A Target employee has taken to Tiktok to document the department store’s interesting snack selection “in support” of Hispanic Heritage Month: Chips and salsa.

TikTok user @Jessicasilva01 posted a video of the Hispanic Heritage Month festivities, panning over a table spread of multiple bags of Tostitos tortilla chips and various (then empty) salsa cans. Towards the end, she zoomed in on a printed graphic specifically promoting Hispanic Heritage Month.

“Target gave out chips and salsa in support of Hispanic Heritage Month…” the text overlay reads.

@jessicasilvaa01

boi what the hell boi

Viewers of the video are understandably startled, given how insensitive (and genuinely inauthentic) serving chips and salsa in celebration of Hispanic and/or Latinx heritage would be. “They think Hispanic and Mexican are synonyms,” one user noted, with another adding: “The effort??? NO THE LACK OF EFFORT,” attaching four crying emojis.

“Yasss authentic Mexican food,” one TikToker quipped, while another said, “It’s giving middle school Spanish class.” One viewer theorised that based on the contents of the offerings from the clip, they were “literally just giving what they didn’t sell.”

“I feel like…I feel like this counts as a hate crime,” one wrote. Another concurred: “It really is and also they always bring Americanized Mexican food like I’m Mexican but they can try an d bring authentic food and also dishes from other country…They could’ve supported local authentic latino restaurants by using catering.”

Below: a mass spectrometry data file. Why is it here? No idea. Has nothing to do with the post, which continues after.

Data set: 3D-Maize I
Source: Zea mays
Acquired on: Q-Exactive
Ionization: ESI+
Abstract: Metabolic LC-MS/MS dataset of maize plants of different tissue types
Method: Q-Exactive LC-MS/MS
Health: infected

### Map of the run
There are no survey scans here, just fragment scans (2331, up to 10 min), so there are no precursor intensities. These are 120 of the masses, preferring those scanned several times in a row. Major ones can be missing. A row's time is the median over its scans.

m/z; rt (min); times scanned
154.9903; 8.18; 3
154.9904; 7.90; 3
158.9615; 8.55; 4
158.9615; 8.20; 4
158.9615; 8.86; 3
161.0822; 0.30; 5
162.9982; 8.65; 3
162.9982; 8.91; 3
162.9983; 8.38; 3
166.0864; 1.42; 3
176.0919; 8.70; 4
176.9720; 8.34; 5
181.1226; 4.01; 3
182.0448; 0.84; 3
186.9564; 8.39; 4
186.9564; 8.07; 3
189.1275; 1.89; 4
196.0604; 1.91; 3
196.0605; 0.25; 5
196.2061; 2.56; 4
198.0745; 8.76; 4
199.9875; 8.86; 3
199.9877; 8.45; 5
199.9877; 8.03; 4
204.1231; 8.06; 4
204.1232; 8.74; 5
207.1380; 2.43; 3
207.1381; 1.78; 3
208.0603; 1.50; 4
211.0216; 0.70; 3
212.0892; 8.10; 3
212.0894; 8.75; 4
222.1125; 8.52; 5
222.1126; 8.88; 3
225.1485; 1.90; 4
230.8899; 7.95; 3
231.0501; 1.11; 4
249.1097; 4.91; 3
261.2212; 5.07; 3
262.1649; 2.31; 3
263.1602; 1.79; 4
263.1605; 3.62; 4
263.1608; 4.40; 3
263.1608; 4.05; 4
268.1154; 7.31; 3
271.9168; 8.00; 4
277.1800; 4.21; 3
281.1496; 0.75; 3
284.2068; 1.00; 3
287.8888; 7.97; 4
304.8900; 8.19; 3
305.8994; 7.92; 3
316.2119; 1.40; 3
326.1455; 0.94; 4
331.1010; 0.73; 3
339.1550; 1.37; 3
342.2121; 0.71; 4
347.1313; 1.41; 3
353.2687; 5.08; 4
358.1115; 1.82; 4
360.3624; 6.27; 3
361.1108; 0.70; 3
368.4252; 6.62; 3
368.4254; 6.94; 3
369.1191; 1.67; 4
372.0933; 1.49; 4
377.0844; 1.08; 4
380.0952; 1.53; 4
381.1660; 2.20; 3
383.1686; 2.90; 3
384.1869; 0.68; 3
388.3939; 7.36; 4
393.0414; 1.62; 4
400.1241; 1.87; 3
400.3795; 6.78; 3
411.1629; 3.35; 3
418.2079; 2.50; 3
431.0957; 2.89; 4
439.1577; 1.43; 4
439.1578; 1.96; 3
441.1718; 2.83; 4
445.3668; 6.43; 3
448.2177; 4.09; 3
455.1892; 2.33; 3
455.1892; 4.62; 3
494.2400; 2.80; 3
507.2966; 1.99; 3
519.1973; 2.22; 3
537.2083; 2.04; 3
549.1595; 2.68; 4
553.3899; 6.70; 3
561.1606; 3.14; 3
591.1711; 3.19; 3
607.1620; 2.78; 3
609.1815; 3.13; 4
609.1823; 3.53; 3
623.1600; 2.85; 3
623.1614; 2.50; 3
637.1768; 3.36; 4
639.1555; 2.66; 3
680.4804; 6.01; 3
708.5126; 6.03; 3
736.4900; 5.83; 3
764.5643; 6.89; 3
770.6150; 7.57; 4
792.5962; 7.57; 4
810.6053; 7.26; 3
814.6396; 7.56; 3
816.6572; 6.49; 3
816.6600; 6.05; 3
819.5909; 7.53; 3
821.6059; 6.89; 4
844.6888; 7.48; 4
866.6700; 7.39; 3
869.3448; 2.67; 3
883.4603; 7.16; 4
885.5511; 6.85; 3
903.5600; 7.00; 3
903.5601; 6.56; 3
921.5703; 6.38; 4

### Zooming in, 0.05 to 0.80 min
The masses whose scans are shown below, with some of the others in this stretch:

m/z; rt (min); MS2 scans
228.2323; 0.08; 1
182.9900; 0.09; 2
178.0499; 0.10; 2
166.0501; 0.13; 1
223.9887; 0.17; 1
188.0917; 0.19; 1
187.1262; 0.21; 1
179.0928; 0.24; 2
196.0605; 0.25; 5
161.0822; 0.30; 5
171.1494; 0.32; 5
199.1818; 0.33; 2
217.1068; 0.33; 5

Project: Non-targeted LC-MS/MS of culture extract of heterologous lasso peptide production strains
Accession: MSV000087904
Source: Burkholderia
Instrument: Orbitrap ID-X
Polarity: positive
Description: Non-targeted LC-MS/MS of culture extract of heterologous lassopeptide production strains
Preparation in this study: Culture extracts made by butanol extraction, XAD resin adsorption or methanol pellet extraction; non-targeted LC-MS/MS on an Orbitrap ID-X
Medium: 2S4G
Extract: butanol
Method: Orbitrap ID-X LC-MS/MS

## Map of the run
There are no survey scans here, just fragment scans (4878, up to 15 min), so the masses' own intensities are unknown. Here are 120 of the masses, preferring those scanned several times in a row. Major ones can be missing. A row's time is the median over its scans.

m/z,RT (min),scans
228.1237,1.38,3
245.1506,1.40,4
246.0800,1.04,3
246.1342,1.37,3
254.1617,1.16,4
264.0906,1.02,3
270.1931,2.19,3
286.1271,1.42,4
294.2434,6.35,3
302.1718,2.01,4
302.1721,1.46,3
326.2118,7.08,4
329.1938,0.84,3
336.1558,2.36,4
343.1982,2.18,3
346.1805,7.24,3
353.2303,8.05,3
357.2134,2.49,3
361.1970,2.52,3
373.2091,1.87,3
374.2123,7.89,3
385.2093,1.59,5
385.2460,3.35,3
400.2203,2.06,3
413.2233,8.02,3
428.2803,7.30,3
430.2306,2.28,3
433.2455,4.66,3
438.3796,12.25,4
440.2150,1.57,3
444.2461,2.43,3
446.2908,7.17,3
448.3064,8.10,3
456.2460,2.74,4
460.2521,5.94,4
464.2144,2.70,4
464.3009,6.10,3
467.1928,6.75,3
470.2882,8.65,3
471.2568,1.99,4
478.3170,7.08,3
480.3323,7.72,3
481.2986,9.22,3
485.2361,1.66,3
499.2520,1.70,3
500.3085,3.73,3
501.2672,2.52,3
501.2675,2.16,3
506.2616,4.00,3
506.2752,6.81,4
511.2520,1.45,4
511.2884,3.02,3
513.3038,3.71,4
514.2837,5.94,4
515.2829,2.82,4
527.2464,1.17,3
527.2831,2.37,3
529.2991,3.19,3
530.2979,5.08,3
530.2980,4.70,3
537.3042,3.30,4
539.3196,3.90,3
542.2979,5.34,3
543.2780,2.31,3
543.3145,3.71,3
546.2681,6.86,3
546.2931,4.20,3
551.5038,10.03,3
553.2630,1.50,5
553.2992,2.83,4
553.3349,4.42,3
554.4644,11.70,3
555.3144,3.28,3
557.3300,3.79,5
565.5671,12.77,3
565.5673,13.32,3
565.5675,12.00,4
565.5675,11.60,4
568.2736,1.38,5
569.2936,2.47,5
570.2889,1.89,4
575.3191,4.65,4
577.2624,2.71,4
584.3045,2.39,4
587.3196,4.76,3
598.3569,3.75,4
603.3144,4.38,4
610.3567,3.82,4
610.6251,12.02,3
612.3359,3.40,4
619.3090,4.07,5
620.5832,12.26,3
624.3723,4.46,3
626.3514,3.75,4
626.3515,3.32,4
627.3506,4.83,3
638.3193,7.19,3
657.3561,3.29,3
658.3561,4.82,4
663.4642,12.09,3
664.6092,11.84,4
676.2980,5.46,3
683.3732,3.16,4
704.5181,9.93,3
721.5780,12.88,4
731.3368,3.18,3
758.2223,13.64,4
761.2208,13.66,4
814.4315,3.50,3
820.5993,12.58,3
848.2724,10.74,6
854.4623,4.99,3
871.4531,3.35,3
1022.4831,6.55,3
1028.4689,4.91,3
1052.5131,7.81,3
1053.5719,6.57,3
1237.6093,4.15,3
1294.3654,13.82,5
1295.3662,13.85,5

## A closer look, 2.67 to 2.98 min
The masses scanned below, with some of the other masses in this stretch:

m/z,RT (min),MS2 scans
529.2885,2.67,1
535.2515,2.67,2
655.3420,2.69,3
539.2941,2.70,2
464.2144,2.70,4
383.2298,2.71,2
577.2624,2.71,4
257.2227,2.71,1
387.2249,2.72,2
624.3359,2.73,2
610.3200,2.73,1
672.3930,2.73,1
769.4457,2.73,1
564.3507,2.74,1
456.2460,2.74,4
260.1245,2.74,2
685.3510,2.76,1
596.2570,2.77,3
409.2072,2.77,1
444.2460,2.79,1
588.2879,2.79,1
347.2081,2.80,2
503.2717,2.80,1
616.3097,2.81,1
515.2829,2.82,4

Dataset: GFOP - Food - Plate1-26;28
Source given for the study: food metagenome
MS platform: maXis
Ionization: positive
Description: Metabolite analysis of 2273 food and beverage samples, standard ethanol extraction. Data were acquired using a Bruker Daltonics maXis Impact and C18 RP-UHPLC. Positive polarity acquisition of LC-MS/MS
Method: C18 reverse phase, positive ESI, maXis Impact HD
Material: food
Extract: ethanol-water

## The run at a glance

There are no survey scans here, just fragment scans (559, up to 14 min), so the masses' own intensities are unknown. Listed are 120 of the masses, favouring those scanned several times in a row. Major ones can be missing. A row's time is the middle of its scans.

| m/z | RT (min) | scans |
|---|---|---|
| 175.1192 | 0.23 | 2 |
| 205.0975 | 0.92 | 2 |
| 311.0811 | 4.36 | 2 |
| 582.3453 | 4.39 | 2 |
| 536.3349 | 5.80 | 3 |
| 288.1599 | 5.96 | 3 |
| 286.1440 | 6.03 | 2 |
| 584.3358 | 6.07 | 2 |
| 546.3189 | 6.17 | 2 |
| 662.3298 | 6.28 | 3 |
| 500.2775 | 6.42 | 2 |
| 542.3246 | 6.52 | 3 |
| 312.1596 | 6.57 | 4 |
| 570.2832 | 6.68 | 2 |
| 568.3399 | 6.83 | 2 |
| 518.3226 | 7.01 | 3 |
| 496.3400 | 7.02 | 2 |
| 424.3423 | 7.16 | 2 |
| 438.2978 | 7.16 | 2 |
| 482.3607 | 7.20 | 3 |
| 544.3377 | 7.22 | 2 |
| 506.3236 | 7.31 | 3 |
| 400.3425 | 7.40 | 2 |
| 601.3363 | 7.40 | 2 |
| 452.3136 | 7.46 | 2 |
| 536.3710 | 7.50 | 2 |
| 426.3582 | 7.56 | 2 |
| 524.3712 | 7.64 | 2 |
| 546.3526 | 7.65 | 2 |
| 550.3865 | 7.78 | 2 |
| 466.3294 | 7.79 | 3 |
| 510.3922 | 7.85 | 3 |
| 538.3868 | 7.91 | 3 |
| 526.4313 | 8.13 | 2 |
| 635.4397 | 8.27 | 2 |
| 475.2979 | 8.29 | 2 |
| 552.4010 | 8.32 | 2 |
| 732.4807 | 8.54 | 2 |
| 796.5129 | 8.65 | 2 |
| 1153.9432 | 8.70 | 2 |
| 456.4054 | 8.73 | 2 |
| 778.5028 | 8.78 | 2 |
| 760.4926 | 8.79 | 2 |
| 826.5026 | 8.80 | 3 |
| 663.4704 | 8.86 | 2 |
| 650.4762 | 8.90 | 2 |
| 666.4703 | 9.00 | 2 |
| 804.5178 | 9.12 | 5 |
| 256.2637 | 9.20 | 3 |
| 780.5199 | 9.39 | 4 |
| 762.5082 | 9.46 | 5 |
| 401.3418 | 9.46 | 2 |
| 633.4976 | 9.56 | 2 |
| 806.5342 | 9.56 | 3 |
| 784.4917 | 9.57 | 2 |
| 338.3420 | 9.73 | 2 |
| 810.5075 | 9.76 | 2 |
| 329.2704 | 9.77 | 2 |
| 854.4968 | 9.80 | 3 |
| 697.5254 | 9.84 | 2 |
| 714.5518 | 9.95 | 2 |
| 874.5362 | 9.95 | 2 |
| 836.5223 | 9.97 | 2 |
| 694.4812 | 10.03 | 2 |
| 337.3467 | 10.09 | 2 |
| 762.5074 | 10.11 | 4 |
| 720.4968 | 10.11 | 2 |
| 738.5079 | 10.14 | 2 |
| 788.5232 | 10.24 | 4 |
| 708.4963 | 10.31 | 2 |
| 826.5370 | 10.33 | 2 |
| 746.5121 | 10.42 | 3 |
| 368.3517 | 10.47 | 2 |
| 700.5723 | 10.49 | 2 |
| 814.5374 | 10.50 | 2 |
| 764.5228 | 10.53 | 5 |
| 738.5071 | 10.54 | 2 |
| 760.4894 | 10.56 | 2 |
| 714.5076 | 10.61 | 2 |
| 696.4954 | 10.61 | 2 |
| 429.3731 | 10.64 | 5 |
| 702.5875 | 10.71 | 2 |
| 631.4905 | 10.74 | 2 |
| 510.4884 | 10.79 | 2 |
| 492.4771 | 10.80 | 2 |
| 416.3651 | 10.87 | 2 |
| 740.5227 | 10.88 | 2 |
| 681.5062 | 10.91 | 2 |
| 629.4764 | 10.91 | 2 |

But one devil’s advocate then chimed in, asking, “Can any of you be grateful for anything?” to which Jessica replied: “There’s more to Hispanics than chips and salsa.” One user,  named Adriana, acknowledged the comments demanding the Hispanic and Latinx communities be “grateful,” asking: “Y’all are saying we should be grateful for a stereotype?”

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Hispanic Heritage Month, which lasts from September 15 to October 15 in the U.S., is a period intended to “to recognize the achievements and contributions of Hispanic American champions who have inspired others to achieve success,” according to its official government website.

Well, in Target’s defence, the tortilla chip was popularised by Mexican immigrant Rebecca Webb Carranza, which we would certainly consider an achievement and contribution. As reported in the San Diego Union-Tribute, “In the late 1940s, the Carranza family’s Los Angeles-based El Zarape Tortilla Factory began making tortillas by machine, but at first many of the corn and flour disks were misshapen and had to be thrown away. Ms. Carranza took some of the rejects home for a party, cut them into triangles and fried them. They were a huge hit with her guests and she began selling them for 10 cents a bag.”

And the rest, as they say, is history. That said, there are surely better ways to celebrate Hispanic heritage than with only chips. Everyone knows that Hispanic mothers wouldn’t allow for any celebration to serve so little food.

indy100 has reached out to Target for comment.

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